Federal Judge in Gay and Lesbian State Employee Case Rules in Favor of Plaintiffs and Issues an Injunction
On Thursday, May 24, the U.S. District Court for the Northern District of California granted judgment in favor of gay and lesbian state workers who, together with their registered domestic partners, are excluded from equal access to California’s Long-Term Care Program.Judge Claudia Wilken issued the ruling in Dragovich v. CalPERS, a class action lawsuit challenging federal and state laws including the Defense of Marriage Act (DOMA) which regulate state-sponsored long-term care plans. These laws permit employees and an array of family members to join such plans, including opposite-sex spouses, but exclude the spouses and registered domestic partners of gay and lesbian workers. Judge Wilken found that the statutory preclusion of gay and lesbian spouses and partners violated the United States Constitution’s guarantee of equal protection. “I’ve been in a committed relationship with my partner for more than 30 years,” says plaintiff Michael Dragovich, a UCSF nurse specializing in liver transplants who joined the CalPERS plan as a state employee in 1997. “I am so pleased that our relationship will now be treated equally to the committed relationships of my heterosexual co-workers.” “Lesbian and gay couples are entitled to fair and equal treatment from the federal government,” said Elizabeth Kristen of Legal Aid Society–Employment Law Center. “Judge Wilken’s ruling ensures that both same-sex spouses and registered domestic partners will be treated fairly with respect to the CalPERS long term care insurance program.”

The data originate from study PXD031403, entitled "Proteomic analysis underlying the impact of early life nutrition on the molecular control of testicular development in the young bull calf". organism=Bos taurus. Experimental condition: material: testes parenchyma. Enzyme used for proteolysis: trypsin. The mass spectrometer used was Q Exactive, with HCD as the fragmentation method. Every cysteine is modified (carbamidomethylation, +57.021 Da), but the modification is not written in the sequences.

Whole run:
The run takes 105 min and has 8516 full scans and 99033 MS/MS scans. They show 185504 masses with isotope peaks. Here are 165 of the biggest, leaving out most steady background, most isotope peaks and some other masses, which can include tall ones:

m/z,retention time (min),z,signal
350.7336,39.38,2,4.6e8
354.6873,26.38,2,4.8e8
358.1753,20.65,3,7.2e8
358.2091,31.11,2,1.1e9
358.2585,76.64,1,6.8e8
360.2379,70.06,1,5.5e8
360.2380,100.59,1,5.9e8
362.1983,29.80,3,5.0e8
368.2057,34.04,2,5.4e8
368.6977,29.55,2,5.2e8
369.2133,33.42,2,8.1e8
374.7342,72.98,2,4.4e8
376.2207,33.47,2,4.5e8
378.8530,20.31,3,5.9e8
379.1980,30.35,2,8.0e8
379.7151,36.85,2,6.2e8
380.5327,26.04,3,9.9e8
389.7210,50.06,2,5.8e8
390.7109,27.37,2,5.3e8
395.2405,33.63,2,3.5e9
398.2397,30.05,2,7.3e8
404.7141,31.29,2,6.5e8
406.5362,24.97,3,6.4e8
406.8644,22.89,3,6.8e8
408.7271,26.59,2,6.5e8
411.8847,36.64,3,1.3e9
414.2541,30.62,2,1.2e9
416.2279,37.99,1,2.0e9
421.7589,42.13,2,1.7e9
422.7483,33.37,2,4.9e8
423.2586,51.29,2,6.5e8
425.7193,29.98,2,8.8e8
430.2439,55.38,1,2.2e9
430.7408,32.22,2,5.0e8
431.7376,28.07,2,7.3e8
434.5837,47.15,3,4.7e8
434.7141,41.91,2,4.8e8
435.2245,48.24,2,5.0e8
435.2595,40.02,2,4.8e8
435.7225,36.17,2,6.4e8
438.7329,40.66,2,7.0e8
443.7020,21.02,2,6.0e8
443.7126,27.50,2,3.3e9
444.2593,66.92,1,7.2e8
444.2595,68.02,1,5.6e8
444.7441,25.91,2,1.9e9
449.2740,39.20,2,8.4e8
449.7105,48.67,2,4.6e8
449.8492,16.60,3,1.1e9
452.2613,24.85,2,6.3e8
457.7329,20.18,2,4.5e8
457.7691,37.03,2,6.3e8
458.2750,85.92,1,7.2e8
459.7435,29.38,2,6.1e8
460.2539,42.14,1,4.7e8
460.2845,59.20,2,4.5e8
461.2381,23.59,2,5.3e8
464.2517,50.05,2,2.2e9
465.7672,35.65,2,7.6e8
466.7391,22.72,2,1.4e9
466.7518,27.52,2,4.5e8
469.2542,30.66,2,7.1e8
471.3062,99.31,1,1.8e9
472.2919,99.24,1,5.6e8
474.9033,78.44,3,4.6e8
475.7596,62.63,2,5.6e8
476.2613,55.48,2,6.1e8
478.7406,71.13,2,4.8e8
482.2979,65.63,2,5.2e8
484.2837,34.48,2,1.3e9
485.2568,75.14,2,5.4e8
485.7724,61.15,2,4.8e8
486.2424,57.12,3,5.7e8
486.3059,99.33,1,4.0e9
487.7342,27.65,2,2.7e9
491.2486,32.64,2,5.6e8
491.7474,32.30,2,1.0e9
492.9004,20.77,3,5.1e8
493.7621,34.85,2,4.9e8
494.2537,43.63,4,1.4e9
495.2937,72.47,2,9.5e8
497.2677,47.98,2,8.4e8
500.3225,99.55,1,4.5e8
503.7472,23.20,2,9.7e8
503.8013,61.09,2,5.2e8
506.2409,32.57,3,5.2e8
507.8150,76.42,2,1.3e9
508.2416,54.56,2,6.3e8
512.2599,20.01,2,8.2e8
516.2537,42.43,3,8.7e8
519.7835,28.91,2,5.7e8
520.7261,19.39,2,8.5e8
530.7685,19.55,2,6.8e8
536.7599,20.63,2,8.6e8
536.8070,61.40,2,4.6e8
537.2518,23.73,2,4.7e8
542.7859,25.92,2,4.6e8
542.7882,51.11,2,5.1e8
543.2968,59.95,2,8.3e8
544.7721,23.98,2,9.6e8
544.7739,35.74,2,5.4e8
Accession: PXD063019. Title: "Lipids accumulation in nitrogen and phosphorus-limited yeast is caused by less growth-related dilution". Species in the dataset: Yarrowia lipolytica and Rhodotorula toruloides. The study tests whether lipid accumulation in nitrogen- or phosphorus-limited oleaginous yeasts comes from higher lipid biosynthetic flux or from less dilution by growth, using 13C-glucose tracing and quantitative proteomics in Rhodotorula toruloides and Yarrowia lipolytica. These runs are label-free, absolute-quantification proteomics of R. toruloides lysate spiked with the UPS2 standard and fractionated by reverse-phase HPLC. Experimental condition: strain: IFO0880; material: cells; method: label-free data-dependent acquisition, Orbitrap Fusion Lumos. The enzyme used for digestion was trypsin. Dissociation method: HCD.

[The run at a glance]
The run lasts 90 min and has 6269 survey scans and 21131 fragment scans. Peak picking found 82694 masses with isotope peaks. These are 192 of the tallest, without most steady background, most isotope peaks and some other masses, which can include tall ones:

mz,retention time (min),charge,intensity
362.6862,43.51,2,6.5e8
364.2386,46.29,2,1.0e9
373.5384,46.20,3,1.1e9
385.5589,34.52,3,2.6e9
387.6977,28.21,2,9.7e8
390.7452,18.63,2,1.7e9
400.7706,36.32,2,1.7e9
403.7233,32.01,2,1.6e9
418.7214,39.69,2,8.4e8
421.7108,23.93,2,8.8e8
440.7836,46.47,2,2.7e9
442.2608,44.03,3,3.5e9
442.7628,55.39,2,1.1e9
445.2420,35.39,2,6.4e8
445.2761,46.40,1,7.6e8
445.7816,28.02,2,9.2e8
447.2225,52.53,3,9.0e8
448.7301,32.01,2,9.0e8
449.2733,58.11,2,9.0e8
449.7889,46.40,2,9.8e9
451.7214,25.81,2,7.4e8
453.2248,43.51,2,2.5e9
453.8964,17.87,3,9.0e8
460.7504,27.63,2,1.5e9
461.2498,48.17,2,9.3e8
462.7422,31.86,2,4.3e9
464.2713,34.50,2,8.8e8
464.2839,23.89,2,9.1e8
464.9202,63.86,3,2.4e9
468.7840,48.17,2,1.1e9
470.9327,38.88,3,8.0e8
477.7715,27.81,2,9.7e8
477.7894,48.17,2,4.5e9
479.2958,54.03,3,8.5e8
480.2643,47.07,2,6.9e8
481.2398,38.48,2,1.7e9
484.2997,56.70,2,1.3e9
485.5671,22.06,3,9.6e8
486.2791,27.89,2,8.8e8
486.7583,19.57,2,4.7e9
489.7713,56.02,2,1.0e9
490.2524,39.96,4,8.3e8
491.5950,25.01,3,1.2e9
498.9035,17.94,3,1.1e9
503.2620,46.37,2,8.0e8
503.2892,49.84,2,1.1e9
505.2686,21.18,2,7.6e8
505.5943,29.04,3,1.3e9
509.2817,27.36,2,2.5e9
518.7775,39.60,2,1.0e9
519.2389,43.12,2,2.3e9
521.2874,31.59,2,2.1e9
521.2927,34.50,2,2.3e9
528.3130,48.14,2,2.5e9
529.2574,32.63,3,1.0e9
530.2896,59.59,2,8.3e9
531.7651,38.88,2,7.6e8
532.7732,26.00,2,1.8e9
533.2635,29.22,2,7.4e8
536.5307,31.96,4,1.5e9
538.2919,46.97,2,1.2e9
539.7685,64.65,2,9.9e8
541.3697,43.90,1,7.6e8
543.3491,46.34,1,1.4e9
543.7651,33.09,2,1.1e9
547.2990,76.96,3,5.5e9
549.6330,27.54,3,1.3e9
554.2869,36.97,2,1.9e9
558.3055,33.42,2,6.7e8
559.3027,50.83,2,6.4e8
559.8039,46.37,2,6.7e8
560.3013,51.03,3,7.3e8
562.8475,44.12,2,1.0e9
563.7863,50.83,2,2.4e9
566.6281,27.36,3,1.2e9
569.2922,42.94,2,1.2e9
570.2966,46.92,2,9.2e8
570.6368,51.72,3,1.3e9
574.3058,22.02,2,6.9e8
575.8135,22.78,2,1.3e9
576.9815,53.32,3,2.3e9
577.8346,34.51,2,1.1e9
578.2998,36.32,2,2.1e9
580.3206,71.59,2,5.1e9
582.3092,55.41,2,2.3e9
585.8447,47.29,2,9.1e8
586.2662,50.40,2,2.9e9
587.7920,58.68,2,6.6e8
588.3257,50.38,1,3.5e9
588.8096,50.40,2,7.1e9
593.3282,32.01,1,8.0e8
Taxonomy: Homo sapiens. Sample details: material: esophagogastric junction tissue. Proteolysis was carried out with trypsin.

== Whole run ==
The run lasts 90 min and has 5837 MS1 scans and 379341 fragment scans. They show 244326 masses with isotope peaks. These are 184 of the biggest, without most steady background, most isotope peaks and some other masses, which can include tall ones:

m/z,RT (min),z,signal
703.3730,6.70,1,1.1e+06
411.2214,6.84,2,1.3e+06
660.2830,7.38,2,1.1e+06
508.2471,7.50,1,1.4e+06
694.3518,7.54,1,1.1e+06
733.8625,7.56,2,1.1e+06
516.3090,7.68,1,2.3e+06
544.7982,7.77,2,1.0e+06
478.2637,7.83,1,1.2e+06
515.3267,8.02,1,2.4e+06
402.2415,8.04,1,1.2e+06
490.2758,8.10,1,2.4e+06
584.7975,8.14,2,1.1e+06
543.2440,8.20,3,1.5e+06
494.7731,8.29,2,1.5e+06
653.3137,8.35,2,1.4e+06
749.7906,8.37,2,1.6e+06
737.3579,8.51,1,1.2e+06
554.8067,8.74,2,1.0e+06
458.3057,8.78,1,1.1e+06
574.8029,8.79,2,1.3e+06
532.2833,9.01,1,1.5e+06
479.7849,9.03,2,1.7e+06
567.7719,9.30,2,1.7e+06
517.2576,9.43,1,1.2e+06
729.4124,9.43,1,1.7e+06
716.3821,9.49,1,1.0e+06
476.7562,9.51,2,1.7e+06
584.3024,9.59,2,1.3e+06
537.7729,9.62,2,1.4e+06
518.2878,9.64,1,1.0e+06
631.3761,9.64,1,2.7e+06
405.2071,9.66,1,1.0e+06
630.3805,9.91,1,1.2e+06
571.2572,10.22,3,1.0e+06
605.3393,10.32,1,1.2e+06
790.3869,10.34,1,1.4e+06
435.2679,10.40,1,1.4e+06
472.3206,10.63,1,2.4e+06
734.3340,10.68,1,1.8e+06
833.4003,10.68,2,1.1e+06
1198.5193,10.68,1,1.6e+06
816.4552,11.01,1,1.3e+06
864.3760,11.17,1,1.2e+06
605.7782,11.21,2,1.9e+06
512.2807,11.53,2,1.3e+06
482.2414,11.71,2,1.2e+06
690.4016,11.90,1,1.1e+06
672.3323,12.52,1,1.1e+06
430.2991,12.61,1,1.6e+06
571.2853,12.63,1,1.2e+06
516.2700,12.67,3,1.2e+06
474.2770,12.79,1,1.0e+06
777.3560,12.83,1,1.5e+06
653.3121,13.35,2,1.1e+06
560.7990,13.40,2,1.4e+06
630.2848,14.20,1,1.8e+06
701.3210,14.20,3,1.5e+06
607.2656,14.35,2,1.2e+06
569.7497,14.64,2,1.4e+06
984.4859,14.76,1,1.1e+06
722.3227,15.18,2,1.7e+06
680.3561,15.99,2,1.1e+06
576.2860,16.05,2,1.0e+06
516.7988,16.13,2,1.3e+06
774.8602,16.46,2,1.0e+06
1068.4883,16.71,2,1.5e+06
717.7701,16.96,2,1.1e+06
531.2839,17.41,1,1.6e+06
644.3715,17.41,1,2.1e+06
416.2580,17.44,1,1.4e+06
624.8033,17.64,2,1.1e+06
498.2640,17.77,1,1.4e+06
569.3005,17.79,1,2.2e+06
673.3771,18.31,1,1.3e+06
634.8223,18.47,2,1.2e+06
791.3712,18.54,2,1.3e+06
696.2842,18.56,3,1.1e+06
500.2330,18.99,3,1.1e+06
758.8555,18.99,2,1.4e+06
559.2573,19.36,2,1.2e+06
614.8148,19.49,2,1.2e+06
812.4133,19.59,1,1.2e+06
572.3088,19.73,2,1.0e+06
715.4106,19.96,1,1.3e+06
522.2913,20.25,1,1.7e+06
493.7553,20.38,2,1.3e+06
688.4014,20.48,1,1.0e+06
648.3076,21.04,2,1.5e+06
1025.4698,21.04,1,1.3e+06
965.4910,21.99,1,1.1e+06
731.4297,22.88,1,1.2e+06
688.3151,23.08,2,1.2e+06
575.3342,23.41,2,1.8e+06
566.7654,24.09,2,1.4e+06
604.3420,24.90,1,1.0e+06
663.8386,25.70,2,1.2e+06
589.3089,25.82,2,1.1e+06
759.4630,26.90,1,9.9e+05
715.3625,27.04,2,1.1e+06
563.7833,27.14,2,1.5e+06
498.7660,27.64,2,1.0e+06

Long-term care insurance provides coverage when a person needs help with basic activities due to chronic illness, injury, age, or a severe cognitive impairment like Alzheimer’s. The U.S. Department of Health and Human Services estimates that seventy percent of people over the age of 65 will need long-term care services. Without insurance, the high cost of long-term care can force families to make painful choices such as selling a home to pay bills, or having a healthier spouse or child give up working to become a caretaker.In finding that the exclusion violated the equal protection protections of the Constitution, the court noted a number of official actions taken by the federal government in opposition to the recognition of gay and lesbian couples in establishing discriminatory intent including the defunding of the District of Columbia’s domestic partnership registry and the enactment of the DOMA. The opinion quotes from Congressional leaders who described domestic partnerships for gay and lesbian couples as “an attack on the family” and “abhorrent.”Along with Claudia Center, Elizabeth Kristen and William C. McNeill, III, from Legal Aid Society–Employment Law Center, counsel for the plaintiffs include Dan Mason and Patrick Clayton of Zelle Hofmann Voelbel & Mason LLP.